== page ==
COPS Money Available to City | Jackson Free Press | Jackson, MS

COPS Money Available to City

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Attorney General Jim Hood pounced on an Entergy Corp. letter as evidence of Entergy misdeeds that he alleged in a December lawsuit against the company.

The American Recovery and Reinvestment Act of 2009 is funneling money to the ailing federal Community Oriented Policing Services program and the Hiring Recovery Program, and will soon be available to the city of Jackson.

About $1 billion in federal grant funding will be available for the hiring and rehiring of additional police officers all cross the nation. The grants require no matching funds from municipalities and will finance entry-level salaries and benefits for four years for newly-hired, full-time sworn officer positions, and for filling unfunded positions or rehiring officers who were laid off—or slated to be laid off this year—due to city budget constraints.

Attorney General Jim Hood said there is no cap on the number of positions an agency may request, with the only limit being the availability of federal funding.

Grant applications available through the U.S. Department of Justice will be available on-line at the COPS Web site beginning March 16. Applications must be submitted within a month.

Hood said his office would be providing assistance in helping city and county governments apply for the grants.

"I see the president's economic stimulus package creating hundreds of crucial jobs in law enforcement in Mississippi," Hood said.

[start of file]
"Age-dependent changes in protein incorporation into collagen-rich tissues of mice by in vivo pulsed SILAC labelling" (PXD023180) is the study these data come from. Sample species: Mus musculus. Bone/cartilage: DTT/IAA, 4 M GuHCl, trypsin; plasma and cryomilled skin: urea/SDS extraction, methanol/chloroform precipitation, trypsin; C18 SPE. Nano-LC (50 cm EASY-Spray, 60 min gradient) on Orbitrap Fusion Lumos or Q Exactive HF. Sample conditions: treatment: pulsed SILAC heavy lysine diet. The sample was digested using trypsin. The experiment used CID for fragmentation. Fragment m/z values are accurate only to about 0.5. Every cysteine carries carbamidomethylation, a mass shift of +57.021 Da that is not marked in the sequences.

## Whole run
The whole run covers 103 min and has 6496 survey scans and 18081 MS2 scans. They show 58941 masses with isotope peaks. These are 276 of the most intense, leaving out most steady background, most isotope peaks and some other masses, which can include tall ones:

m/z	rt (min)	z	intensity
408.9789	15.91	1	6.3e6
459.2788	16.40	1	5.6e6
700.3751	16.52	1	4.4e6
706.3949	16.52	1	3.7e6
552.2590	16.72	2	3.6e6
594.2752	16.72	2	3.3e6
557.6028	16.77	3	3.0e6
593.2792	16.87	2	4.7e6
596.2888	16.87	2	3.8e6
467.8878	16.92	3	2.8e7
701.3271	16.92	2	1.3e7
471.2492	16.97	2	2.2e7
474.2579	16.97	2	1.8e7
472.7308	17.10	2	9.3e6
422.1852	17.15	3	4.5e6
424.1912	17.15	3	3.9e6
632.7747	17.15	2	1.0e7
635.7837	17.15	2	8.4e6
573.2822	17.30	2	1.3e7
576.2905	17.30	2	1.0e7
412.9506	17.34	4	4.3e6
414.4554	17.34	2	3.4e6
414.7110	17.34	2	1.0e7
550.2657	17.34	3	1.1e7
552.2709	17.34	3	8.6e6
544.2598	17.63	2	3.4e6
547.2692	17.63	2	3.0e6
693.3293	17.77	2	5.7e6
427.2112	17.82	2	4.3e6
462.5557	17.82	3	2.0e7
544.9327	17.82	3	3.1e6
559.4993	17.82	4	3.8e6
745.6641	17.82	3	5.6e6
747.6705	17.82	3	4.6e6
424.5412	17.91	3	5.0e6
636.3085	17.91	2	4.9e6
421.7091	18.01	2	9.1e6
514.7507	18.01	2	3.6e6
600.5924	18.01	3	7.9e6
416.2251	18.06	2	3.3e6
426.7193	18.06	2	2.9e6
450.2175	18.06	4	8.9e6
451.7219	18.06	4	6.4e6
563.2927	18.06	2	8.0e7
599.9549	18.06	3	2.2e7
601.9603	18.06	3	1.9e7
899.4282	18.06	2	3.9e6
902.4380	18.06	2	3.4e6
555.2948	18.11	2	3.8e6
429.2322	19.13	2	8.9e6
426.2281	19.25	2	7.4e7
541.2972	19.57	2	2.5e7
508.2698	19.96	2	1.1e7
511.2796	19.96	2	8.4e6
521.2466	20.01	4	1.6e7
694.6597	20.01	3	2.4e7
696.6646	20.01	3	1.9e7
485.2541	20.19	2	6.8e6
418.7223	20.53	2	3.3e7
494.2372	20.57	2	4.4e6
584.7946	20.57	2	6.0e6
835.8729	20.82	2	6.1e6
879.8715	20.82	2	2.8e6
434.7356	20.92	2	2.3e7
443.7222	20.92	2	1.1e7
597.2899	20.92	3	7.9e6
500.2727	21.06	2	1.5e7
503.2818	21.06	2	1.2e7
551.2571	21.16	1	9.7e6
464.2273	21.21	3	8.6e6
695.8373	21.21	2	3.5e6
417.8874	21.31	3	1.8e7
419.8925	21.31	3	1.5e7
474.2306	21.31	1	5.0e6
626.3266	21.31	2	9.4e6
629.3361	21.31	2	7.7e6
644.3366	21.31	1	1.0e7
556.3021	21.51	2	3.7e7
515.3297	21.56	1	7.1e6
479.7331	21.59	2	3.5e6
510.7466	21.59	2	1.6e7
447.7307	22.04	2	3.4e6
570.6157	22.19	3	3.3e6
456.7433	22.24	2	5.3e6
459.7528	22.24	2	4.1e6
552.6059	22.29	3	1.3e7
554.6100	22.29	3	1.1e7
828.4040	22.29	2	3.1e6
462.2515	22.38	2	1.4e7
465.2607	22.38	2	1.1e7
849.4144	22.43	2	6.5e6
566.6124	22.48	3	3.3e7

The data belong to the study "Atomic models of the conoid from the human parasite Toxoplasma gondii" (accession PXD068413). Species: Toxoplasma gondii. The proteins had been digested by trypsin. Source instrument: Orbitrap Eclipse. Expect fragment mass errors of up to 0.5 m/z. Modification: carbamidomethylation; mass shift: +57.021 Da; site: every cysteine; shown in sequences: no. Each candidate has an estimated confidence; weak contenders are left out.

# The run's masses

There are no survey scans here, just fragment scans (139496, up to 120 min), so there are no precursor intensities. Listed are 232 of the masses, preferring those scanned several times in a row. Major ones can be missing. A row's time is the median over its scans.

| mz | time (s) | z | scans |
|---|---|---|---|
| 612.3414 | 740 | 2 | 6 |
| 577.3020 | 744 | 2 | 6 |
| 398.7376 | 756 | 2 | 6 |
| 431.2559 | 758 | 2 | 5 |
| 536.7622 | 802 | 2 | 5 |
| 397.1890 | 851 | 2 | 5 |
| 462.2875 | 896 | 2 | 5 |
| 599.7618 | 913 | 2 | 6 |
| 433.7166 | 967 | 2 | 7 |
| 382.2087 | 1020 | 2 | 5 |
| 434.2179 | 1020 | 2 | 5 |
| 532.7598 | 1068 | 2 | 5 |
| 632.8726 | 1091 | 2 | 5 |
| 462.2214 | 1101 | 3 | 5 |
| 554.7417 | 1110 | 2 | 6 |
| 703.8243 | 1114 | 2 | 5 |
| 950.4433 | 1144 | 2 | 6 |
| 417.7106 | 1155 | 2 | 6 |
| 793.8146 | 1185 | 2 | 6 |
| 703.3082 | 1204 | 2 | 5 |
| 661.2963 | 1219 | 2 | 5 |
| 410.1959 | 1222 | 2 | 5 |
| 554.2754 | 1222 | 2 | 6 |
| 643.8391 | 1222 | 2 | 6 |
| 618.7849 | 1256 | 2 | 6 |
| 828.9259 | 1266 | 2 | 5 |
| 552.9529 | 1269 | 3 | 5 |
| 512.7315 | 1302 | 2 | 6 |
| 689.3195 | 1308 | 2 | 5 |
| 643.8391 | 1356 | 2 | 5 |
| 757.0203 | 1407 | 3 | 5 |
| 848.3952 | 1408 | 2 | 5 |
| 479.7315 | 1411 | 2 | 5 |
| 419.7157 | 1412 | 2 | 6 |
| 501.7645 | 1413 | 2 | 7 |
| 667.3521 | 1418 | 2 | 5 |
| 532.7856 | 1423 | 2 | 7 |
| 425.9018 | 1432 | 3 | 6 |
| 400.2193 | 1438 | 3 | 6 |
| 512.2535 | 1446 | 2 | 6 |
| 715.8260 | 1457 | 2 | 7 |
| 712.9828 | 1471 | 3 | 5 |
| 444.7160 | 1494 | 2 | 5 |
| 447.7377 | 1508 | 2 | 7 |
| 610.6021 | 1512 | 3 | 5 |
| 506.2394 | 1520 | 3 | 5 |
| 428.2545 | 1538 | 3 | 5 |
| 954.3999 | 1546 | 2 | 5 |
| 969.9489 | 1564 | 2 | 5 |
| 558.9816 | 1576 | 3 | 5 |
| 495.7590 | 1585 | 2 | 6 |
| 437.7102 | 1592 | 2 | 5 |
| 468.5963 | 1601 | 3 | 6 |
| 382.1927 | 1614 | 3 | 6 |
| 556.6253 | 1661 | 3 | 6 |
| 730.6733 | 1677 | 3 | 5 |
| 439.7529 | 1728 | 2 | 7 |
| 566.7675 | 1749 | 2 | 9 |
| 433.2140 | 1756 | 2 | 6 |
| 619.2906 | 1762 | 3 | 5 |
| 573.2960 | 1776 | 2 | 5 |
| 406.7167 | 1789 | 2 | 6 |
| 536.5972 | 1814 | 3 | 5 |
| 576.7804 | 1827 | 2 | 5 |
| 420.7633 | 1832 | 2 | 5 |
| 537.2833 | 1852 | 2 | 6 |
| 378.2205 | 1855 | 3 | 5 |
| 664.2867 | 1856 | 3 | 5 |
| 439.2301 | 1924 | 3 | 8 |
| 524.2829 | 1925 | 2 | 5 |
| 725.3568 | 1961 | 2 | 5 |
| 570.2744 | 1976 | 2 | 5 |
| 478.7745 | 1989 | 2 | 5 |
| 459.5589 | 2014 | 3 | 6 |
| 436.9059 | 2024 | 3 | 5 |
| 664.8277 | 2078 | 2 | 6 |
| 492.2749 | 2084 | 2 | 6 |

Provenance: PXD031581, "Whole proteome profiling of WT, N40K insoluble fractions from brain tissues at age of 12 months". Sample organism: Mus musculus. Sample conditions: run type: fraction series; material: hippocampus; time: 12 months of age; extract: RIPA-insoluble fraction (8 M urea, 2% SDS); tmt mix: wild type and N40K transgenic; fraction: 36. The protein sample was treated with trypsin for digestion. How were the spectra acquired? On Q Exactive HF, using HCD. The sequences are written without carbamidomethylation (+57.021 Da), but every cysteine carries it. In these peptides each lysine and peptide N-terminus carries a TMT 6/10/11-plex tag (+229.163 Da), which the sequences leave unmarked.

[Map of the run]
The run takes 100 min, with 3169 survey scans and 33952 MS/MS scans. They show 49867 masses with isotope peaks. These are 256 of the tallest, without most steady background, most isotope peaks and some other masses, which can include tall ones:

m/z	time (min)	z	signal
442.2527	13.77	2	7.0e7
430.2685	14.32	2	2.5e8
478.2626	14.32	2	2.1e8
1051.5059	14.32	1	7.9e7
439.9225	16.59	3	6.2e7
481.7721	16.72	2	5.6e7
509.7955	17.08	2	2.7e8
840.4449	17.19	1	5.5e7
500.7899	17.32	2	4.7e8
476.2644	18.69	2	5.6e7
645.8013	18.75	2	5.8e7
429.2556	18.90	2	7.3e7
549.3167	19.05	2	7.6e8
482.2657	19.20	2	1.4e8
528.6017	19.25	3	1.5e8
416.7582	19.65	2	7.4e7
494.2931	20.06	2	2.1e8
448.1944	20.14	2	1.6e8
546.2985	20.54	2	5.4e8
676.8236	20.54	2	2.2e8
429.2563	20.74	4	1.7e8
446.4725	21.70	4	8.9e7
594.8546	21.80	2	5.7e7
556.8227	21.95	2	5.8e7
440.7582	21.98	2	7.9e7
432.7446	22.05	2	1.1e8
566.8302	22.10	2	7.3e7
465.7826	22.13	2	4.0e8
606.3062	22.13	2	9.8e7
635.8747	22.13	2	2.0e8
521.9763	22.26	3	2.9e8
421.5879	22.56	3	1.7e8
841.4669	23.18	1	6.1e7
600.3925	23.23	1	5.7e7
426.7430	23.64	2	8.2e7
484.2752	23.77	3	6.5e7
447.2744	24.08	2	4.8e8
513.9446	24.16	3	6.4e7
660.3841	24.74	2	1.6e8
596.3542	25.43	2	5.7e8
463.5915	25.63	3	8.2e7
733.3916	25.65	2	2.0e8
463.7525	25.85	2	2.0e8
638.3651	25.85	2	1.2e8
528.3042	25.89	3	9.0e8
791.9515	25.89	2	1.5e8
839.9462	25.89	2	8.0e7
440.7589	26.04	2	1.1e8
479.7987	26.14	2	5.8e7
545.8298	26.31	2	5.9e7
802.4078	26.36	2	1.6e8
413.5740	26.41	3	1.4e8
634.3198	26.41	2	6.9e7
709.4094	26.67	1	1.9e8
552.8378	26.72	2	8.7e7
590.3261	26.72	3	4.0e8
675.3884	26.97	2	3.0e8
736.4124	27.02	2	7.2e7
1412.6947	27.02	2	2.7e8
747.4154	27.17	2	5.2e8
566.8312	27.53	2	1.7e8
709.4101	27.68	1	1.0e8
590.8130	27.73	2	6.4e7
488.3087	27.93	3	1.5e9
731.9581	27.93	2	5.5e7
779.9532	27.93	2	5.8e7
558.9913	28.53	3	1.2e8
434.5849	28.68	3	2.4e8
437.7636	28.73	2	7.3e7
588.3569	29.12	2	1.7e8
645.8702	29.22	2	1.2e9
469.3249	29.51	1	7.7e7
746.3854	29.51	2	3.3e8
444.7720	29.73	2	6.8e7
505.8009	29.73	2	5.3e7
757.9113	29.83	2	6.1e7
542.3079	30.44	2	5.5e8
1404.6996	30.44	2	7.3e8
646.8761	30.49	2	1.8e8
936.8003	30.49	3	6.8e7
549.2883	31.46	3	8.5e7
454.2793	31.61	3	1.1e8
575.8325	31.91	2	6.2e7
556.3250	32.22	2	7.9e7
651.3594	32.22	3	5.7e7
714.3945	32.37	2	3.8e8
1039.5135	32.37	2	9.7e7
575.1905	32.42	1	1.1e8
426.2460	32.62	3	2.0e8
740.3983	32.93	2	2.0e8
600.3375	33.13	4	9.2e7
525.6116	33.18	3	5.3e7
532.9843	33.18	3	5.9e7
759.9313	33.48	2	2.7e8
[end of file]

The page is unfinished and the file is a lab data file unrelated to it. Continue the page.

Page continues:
Even though the federal funds require no match, the local government using the funds must agree to pay new law enforcement officers' salaries for the fifth year.

Former Mayor Harvey Johnson Jr., used COPS grant money to hire police officers during his administration, though the city lost track of some federal grant money allocated to the city's police department last year and had to send it back to the federal government during the Melton administration.

Hood still praised the financial influx: "Security is the cornerstone for economic development. Five years of sustained additional law enforcement forces in Jackson would give the seeds of economic development time to flourish and ameliorate the environment in which criminals attach."

Rich Roberts, spokesman for the International Union of Police Associations, said the COPS grants program flourished under the administration of Democrat President Bill Clinton, but floundered under that of Republican President George Bush.

"Under Clinton and (Attorney General) Janet Reno, the COPS program was superb," Roberts said. "Back when I was with the North Beach Police Department (Maryland) the county sheriff came to me and said he needed more deputies. I made one phone call to COPS in D.C. Within days we had all the appropriate paperwork and within a month we had approval. But the Bush administration just gutted the program. Their excuse was we succeeded in the program's objective of hiring 100,000 officers and we're done."

For more information on the program, please visit the COPS Office Web site (cops.usdoj.gov), or call the COPS Office Response Center at 1-800-421-6770.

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